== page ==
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Totalitarians & CNN

October 19, 2020

Our cable media barons batter President Donald Trump with criticism of ignoring “science” and failure to use the full powers of the national government to constrain the Coronavirus Pandemic.

CNN tends to be Trump’s worst critic and CNN’s chief executive, Jeff Zucker is motivated by insights that can only be described as “totalitarian.”

What are the intellectual origins of the zeal?

Certainly, President Trump’s personal attacks on CNN play a role, but Zucker is a modern “intellectual” conditioned by the very idea of “the modern” which rejects past concepts of political order.

Enlightenment intellectuals and, especially, Rousseau, shape the “contrarian” impulse in modern intellectuals and our ill-educated class of “journalists.”

Take Jean-Jacques Rousseau, for example.

In the political philosophy that shaped the Christian West after the fall of the Roman Empire, a political constitution was understood to be better or worse to the degree that its laws manifested reason. That insight was traced as far back as Plato and Aristotle by Thomas Aquinas and the framers of the American Constitution had read deeply in the works of Cicero that shaped their understanding of natural law (lex naturalis).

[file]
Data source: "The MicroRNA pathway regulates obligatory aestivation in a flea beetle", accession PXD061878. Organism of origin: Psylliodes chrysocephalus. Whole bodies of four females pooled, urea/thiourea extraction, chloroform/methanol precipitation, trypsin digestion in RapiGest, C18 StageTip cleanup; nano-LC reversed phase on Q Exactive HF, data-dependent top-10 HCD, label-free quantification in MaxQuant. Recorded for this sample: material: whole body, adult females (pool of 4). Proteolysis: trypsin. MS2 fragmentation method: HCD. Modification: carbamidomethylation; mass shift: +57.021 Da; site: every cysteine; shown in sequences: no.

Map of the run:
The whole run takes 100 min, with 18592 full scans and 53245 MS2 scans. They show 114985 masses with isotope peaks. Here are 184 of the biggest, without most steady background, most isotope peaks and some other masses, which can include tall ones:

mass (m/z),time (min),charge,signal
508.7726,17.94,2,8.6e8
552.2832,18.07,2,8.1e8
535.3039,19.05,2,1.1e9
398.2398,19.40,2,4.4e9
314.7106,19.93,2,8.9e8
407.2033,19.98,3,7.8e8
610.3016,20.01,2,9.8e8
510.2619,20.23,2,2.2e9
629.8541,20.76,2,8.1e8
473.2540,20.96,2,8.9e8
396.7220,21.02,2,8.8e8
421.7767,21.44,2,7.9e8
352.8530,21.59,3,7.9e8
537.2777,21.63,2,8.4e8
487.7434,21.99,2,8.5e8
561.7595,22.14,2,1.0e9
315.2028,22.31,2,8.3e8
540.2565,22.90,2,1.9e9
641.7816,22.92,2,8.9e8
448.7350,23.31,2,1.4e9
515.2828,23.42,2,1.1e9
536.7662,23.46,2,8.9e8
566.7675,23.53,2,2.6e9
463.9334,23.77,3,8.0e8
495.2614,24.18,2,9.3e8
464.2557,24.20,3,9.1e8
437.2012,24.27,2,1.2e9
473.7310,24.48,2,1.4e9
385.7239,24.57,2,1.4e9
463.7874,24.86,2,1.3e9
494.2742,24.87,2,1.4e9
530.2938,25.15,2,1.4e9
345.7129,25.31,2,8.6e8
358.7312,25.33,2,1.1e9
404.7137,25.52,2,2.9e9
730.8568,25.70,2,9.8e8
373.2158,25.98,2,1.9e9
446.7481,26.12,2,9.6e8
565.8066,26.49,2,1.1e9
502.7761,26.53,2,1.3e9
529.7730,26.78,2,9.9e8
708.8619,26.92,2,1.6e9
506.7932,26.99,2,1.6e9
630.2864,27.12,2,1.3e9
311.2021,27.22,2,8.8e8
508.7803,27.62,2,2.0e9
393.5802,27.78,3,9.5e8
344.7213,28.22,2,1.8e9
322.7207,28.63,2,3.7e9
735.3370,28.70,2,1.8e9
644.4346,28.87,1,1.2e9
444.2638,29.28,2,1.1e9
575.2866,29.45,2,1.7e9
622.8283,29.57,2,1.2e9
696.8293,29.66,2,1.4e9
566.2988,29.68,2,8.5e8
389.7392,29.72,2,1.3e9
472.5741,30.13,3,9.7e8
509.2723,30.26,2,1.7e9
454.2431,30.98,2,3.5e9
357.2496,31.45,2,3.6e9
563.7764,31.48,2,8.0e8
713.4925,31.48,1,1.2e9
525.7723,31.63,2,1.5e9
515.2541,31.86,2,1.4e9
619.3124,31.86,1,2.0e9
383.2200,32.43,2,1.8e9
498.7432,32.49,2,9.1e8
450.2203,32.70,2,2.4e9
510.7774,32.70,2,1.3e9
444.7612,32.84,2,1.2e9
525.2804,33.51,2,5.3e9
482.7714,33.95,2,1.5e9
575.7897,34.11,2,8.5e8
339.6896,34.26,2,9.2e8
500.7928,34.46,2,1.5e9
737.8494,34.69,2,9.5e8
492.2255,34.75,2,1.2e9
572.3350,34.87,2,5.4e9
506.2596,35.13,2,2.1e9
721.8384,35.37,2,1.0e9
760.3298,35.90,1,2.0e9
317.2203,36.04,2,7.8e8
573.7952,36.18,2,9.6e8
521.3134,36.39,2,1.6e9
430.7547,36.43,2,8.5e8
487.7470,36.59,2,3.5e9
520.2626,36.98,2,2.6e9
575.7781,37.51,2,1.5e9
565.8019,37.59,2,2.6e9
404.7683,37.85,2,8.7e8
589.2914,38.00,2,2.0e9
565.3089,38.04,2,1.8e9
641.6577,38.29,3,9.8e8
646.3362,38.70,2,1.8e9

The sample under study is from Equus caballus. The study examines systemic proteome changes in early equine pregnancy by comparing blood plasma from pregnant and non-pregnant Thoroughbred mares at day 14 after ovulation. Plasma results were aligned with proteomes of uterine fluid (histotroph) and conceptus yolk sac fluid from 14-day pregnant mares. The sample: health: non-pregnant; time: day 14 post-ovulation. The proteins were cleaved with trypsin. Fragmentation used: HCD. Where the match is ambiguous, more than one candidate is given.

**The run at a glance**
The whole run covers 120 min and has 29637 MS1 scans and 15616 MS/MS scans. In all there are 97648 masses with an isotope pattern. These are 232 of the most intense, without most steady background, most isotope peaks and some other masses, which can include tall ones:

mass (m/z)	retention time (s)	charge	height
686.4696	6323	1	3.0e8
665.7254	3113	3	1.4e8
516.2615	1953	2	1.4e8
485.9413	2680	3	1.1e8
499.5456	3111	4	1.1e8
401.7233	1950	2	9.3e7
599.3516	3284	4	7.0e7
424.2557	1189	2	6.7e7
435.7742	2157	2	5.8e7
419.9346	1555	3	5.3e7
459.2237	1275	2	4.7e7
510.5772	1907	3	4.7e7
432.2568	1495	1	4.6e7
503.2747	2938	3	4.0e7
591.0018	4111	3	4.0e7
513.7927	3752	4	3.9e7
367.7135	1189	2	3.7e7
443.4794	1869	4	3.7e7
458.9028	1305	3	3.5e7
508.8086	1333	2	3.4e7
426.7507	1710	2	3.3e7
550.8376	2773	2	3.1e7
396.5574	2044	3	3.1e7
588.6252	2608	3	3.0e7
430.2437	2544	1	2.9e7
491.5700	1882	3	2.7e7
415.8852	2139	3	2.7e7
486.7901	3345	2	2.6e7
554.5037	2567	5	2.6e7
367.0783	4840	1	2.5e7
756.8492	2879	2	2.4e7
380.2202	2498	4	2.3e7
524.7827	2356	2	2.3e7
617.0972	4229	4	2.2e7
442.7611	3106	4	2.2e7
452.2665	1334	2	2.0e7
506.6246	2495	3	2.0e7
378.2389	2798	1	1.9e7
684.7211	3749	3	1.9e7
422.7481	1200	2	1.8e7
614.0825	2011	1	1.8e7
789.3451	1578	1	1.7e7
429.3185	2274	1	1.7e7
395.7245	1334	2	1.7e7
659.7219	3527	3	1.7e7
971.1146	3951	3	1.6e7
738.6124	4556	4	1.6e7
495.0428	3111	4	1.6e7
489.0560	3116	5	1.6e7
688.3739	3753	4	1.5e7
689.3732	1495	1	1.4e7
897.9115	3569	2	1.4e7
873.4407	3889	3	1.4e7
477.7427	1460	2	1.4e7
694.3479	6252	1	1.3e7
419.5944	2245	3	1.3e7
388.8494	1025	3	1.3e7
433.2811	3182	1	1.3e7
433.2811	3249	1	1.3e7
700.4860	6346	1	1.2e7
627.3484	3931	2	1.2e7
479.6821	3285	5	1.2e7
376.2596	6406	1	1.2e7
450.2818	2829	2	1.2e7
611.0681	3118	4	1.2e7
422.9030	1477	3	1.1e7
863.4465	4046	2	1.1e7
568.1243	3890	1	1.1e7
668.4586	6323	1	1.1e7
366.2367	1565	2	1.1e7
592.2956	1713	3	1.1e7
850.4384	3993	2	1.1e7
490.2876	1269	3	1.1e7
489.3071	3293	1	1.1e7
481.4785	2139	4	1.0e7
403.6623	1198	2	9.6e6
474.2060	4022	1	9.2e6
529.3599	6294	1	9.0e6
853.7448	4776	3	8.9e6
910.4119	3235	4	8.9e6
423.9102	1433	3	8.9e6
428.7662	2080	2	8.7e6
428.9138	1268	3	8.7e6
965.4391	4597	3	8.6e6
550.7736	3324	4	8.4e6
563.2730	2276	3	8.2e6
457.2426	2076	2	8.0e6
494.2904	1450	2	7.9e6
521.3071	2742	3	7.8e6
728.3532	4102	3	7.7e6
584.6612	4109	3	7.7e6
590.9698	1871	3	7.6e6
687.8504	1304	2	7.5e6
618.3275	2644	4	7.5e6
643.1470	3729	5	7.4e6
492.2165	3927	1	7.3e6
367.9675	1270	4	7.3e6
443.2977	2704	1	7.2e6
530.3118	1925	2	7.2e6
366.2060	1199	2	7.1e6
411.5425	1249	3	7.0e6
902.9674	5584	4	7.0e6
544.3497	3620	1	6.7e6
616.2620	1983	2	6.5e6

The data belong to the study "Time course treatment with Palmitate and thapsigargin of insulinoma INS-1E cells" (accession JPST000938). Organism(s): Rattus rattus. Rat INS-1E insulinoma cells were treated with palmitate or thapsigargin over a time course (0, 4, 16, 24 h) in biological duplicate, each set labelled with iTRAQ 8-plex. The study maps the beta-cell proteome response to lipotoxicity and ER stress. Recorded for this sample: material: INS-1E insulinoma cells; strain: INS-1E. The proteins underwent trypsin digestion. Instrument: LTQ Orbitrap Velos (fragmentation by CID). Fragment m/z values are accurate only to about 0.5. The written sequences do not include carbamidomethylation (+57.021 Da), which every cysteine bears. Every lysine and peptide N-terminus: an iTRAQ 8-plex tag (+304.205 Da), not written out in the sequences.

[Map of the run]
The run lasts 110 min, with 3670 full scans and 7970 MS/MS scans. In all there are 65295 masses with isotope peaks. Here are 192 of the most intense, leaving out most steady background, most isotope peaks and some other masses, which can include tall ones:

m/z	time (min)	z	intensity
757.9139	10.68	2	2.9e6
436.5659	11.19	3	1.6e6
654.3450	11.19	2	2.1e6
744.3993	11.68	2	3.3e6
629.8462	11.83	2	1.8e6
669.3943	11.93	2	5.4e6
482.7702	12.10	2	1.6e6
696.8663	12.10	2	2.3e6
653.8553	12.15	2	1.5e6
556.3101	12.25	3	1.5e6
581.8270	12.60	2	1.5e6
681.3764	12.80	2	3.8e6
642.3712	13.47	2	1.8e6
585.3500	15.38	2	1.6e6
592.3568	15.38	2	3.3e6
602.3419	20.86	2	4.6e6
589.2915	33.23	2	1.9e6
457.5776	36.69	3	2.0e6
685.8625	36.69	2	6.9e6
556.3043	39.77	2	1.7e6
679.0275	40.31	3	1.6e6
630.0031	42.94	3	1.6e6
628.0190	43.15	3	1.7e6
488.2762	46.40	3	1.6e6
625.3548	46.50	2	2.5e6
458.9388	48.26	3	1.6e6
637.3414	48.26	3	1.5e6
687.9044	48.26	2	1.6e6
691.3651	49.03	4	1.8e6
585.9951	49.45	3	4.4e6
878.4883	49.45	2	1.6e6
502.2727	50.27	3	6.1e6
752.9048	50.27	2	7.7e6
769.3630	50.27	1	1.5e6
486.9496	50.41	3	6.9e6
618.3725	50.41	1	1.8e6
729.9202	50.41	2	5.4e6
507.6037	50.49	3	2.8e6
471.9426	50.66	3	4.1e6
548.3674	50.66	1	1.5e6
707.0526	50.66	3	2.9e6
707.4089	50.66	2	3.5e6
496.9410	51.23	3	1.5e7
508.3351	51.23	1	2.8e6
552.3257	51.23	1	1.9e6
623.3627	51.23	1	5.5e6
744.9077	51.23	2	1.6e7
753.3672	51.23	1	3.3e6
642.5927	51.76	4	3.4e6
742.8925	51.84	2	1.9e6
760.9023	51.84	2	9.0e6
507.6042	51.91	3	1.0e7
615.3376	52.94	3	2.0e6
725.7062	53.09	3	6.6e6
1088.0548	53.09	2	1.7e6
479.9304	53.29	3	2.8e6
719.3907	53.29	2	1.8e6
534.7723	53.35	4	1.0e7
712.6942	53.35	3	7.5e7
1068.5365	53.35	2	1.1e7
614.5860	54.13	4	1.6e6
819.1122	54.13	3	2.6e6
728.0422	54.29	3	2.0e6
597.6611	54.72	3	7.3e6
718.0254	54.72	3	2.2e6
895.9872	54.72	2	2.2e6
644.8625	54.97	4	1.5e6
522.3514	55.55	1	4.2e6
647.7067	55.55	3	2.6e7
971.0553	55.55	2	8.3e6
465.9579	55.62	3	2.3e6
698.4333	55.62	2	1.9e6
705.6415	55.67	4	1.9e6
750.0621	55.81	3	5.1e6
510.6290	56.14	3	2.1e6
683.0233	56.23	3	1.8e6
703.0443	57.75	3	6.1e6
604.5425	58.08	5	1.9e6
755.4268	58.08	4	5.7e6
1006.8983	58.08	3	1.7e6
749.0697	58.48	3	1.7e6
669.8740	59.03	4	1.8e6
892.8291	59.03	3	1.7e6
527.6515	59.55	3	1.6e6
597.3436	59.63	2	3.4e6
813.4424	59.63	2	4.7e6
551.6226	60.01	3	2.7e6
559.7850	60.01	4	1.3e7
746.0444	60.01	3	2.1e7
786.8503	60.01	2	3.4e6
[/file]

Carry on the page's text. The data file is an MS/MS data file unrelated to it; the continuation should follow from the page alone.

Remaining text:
The dominant intellectual, of the French Enlightenment, Jean-Jacques Rousseau, saw “will” as the factor that legitimizes public order. Whereas for students of Aristotle what is good is a matter of rational public debate by men who have reason (nous), Rousseau’s concept of the General Will thrusts public debate along the lines of a search for the generality of will.

Because “will” lacks specificity, understanding “General Will” preclude the philosophic search for the good. The more removed from the specific, the historical, the concrete, the more general or abstract it becomes, the less claim to rightness does any moral or political judgment have. And yet, for Rousseau, it is the moral legitimacy of a community which actualizes the General Will and gives it importance or justice for Rousseau.

Clearly we are dealing in Rousseau with a new type of political theory, not a mere adjustment of Classical concepts to the problems of the modern era. And that is what Rousseau sets forth his Social Contract: a totally new, modern, view of political order.

Encapsulated in the Enlightenment are indications of a revolutionary political potential, what can be called the experience of “revolt,” of a new view of human nature that sees man as a maker of his own moral nature by collective action, and a new emphasis on procedures and participation in government as the means by which to resolve substantive problems of political order.